Probing the Boundaries of Faith and Reason Dr. Modern science initiated a deep spiritual crisis that led to an unfortunate split between faith and reason—a split yet to be reconciled. Buddhism was seen as an "alternative altar," a bridge that could reunite the estranged worlds of matter and spirit.
The meaning of the word Pistis, fides. In the Old Testamentthe Hebrew means essentially steadfastness, cf.
As signifying man's attitude towards God it means trustfulness or fiducia. It would, however, be illogical to conclude that the word cannot, and does not, mean belief or faith in the Old Testament for it is clear that we cannot put trust in a person's promises without previously assenting to or believing in that person's claim to such confidence.
Hence even if it could be proved that the Hebrew does not in itself contain the notion of beliefit must necessarily presuppose it. But that the word does itself contain the notion of belief is clear from the use of the radical, which in the causative conjugation, or Hiph'il, means "to believe", e.
That the noun itself often means faith or beliefis clear from Habakkuk 2: The witness of the Septuagint is decisive; they render the verb by pisteuo, and the noun by pistis; and here again the two factors, faith and trust, are connoted by the same term. But that even in classical Greek pisteuo was used to signify believe, is clear from Euripides Helene,logois d'emoisi pisteuson tade, and that pistis could mean "belief" is shown by the same dramatist's theon d'ouketi pistis arage Medea, ; cf.
In the New Testament the meanings "to believe" and "belief", for pisteon and pistis, come to the fore; in Christ's speech, pistis frequently means "trust", but also "belief" cf. In Acts it is used objectively of the tenets of the Christiansbut is often to be rendered "belief" cf.
Romans 4 and Galatians 3. How necessary it is to point this out will be evident to all who are familiar with modern theological literature; thus, when a writer in the "Hibbert Journal", Oct.
The truth is that many theological writers of the present day are given to very loose thinking, and in nothing is this so evident as in their treatment of faith.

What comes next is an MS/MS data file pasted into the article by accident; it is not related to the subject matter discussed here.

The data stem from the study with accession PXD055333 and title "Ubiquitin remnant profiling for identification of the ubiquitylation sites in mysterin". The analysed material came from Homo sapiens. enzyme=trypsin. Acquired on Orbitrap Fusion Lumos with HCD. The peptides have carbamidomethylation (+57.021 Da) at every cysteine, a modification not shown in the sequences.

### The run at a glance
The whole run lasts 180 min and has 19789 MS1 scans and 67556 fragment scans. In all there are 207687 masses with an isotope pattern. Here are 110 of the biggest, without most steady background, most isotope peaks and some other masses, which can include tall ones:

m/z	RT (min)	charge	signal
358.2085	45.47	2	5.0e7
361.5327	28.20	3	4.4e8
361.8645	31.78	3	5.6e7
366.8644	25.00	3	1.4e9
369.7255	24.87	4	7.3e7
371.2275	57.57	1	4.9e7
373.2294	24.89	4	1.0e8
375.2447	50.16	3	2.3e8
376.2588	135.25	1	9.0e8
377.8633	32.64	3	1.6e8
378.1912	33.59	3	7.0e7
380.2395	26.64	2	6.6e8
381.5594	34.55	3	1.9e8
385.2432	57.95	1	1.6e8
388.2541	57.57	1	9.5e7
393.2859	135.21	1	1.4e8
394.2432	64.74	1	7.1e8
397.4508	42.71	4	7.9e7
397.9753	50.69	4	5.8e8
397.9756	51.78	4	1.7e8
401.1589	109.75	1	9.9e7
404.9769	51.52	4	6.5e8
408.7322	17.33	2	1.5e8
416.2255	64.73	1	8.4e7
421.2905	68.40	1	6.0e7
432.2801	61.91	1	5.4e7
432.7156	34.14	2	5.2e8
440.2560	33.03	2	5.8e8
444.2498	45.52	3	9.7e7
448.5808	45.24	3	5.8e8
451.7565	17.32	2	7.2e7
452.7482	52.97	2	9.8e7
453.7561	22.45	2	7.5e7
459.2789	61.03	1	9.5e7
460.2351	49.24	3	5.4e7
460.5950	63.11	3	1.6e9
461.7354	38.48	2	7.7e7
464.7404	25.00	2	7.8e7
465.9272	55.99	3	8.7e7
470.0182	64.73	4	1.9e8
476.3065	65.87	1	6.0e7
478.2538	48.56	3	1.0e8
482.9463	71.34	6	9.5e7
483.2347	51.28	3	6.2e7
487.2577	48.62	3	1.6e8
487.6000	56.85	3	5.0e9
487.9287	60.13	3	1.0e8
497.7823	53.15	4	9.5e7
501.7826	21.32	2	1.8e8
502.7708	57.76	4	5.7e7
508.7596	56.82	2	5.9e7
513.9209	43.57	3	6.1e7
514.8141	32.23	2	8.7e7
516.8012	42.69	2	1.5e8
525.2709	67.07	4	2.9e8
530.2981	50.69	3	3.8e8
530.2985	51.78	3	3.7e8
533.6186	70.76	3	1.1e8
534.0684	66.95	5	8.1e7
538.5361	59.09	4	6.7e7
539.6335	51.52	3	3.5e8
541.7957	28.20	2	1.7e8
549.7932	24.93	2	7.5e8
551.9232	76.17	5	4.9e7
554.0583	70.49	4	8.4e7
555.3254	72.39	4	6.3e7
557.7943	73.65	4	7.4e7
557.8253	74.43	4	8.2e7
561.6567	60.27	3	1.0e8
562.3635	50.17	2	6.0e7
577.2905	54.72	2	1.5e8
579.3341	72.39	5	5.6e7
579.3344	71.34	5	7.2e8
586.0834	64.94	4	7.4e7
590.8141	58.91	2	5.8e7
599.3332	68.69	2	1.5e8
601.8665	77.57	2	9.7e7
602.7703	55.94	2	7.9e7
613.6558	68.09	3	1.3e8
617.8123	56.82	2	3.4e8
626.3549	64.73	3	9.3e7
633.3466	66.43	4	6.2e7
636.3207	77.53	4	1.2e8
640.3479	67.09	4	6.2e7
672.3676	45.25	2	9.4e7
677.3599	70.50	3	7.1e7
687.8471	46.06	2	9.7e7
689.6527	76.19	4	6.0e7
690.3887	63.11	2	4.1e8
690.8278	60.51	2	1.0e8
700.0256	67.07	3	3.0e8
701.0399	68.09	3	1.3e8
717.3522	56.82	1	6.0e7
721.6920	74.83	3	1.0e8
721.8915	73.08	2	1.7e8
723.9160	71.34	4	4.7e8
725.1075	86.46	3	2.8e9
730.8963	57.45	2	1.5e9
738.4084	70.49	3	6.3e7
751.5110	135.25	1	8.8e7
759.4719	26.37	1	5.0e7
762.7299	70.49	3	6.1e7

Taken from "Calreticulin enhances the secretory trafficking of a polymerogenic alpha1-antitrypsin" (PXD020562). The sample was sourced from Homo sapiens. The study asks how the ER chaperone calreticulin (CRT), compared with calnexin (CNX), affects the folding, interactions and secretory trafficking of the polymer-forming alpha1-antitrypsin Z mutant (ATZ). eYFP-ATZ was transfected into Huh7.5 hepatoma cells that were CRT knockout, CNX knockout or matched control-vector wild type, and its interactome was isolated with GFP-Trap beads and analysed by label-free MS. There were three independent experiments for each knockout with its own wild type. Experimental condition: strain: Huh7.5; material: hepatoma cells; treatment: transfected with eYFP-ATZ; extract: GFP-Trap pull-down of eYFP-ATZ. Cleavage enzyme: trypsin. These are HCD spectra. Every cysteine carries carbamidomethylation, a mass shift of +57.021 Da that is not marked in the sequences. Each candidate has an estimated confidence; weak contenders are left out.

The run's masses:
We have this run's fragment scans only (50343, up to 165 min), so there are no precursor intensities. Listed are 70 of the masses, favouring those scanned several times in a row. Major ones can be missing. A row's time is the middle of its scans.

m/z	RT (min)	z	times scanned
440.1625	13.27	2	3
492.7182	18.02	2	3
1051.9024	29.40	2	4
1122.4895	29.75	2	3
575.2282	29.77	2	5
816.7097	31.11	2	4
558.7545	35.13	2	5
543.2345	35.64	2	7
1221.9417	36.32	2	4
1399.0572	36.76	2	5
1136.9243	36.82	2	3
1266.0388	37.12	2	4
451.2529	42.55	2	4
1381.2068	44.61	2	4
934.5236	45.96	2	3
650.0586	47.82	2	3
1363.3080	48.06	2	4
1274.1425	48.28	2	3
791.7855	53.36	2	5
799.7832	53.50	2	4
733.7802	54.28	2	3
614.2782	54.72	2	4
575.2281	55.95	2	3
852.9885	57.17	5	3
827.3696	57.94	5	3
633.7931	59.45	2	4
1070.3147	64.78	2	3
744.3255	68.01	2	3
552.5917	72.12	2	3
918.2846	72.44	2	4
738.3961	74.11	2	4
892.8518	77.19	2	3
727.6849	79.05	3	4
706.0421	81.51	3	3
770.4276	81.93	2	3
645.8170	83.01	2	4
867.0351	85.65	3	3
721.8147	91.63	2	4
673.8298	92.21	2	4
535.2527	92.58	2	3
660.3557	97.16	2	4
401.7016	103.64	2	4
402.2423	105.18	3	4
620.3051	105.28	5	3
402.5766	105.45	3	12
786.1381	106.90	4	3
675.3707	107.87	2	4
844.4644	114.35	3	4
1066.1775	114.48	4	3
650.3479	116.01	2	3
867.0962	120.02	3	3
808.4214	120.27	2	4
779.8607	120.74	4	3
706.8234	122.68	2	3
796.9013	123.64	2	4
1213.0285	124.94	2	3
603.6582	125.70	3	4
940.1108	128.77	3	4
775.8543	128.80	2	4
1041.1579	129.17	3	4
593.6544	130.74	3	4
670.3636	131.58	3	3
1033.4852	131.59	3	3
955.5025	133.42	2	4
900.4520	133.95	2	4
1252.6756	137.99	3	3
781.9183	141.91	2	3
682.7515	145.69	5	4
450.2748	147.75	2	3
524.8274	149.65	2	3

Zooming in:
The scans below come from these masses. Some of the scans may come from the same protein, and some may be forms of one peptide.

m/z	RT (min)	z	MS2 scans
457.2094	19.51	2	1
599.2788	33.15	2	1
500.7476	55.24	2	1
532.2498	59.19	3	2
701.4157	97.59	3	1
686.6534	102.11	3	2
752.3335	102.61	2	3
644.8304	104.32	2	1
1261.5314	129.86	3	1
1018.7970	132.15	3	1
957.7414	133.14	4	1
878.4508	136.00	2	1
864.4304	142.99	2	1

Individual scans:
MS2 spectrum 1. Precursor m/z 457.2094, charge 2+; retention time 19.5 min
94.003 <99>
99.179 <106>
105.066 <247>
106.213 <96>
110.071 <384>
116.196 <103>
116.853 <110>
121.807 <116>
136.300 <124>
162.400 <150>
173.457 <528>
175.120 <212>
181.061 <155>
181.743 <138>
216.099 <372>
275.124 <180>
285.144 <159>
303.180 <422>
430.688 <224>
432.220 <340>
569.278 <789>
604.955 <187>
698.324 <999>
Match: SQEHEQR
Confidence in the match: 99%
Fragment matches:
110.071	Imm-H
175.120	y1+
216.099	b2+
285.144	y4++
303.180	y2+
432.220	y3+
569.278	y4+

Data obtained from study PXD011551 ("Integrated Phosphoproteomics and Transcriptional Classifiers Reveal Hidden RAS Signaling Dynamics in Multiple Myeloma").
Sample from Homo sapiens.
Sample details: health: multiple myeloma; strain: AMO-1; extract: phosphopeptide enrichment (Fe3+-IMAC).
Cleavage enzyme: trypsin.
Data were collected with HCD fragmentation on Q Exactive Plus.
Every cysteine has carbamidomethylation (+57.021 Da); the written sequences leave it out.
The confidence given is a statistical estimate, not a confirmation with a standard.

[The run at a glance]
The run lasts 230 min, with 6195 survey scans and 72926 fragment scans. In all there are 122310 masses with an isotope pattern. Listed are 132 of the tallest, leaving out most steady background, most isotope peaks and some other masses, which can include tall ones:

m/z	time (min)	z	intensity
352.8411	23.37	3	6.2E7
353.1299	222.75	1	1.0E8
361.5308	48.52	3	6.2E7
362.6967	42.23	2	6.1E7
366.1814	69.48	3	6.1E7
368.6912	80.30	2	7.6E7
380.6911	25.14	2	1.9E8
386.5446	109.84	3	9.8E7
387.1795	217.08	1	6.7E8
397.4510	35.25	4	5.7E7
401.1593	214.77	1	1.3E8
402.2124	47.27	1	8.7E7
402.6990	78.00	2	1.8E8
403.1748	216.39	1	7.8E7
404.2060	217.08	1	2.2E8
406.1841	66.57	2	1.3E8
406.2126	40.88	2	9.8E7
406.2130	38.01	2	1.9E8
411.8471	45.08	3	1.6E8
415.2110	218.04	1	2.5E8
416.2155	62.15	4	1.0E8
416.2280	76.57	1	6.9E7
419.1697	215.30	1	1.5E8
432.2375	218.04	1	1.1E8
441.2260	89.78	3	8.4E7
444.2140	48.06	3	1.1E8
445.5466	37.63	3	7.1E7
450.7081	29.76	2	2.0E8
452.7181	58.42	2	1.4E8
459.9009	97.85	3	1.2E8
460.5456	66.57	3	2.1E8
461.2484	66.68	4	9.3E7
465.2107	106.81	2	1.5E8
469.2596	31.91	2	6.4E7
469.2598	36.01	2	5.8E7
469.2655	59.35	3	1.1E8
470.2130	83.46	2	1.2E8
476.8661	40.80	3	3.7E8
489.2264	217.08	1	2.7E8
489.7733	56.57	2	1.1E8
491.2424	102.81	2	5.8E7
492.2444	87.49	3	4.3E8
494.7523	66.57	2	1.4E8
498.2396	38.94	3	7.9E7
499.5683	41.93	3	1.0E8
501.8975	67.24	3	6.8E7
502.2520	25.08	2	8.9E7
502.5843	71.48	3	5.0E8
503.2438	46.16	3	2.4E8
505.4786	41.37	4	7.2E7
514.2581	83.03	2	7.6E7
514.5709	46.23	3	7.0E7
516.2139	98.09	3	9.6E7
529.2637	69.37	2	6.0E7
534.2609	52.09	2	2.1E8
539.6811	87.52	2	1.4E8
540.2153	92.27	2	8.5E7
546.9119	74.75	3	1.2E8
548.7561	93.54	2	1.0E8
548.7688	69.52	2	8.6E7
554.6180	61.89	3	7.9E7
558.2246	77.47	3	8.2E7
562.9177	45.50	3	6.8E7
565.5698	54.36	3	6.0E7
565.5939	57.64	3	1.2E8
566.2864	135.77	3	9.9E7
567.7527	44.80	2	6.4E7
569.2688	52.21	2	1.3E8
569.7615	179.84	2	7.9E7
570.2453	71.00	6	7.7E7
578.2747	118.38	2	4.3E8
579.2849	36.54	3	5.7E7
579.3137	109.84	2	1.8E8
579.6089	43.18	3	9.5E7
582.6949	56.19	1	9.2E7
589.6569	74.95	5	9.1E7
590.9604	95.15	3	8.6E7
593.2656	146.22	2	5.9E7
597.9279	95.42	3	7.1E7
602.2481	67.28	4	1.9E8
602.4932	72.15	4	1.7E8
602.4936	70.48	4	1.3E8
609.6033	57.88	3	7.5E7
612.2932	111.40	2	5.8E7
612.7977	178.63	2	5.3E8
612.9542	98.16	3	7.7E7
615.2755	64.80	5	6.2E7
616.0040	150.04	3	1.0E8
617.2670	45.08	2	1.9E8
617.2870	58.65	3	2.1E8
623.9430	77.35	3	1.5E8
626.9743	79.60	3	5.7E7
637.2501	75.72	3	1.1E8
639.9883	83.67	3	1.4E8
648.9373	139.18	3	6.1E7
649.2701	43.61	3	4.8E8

In the article just referred to we read: Non-Catholic writers have repudiated all idea of faith as an intellectual assent, and consequently they fail to realize that faith must necessarily result in a body of dogmatic beliefs.
Faith may be considered both objectively and subjectively Objectively, it stands for the sum of truths revealed by God in Scripture and tradition and which the Church see RULE OF FAITH presents to us in a brief form in her creeds, subjectively, faith stands for the habit or virtue by which we assent to those truths.
It is with this subjective aspect of faith that we are here primarily concerned. Before we proceed to analyze the term faith, certain preliminary notions must be made clear.
But a truth is intelligible to us only in so far as it is evident to us, and evidence is of different kinds; hence, according to the varying character of the evidence, we shall have varying kinds of knowledge. This last kind of knowledge is termed faith, and is clearly necessary in daily life.
If the authority upon which we base our assent is human and therefore fallible, we have human and fallible faith; if the authority is Divine, we have Divine and infallible faith.
If to this be added the medium by which the Divine authority for certain statements is put before us, viz. Thus arguments or authorities for and against a truth may be either wanting or evenly balanced, in this case the intellect does not give in its adherence to the truthbut remains in a state of doubt or absolute suspension of judgment; or the arguments on one side may predominate; though not to the exclusion of those on the other side; in this case we have not complete adhesion of the intellect to the truth in question but only opinion.
Lastly, the arguments or authorities brought forward may be so convincing that the mind gives its unqualified assent to the statement proposed and has no fear whatever lest it should not be true ; this state of mind is termed certitude, and is the perfection of knowledge.
Divine faith, then, is that form of knowledge which is derived from Divine authority, and which consequently begets absolute certitude in the mind of the recipient.
For revelation means that the Supreme Truth has spoken to man and revealed to him truths which are not in themselves evident to the human mind. We must, then, either reject revelation altogether, or accept it by faith; that is, we must submit our intellect to truths which we cannot understand, but which come to us on Divine authority.
In ocular vision we distinguish three things: It is usual to term colour the formal object objectum formale quod of vision, since it is that which precisely and alone makes a thing the object of vision, the individual object seen may be termed the material object, e.
Similarly, the light which serves as the medium between the eye and the object is termed the formal reason objectum formale quo of our actual vision.Definitions of the word "religion"Problems.
Some dictionary definitions. Problems with definitions of "Religion:" The English word "religion" is derived from the Middle English "religioun" which came from the Old French "religion."It may have been originally derived from the Latin word "religo" which means "good faith," "ritual," and other similar meanings.
Resources on Psychology and Faith: David's contribution to dialogue between psychology and religion reflects his perspective as a participant in mainstream psychological science and as a person of faith.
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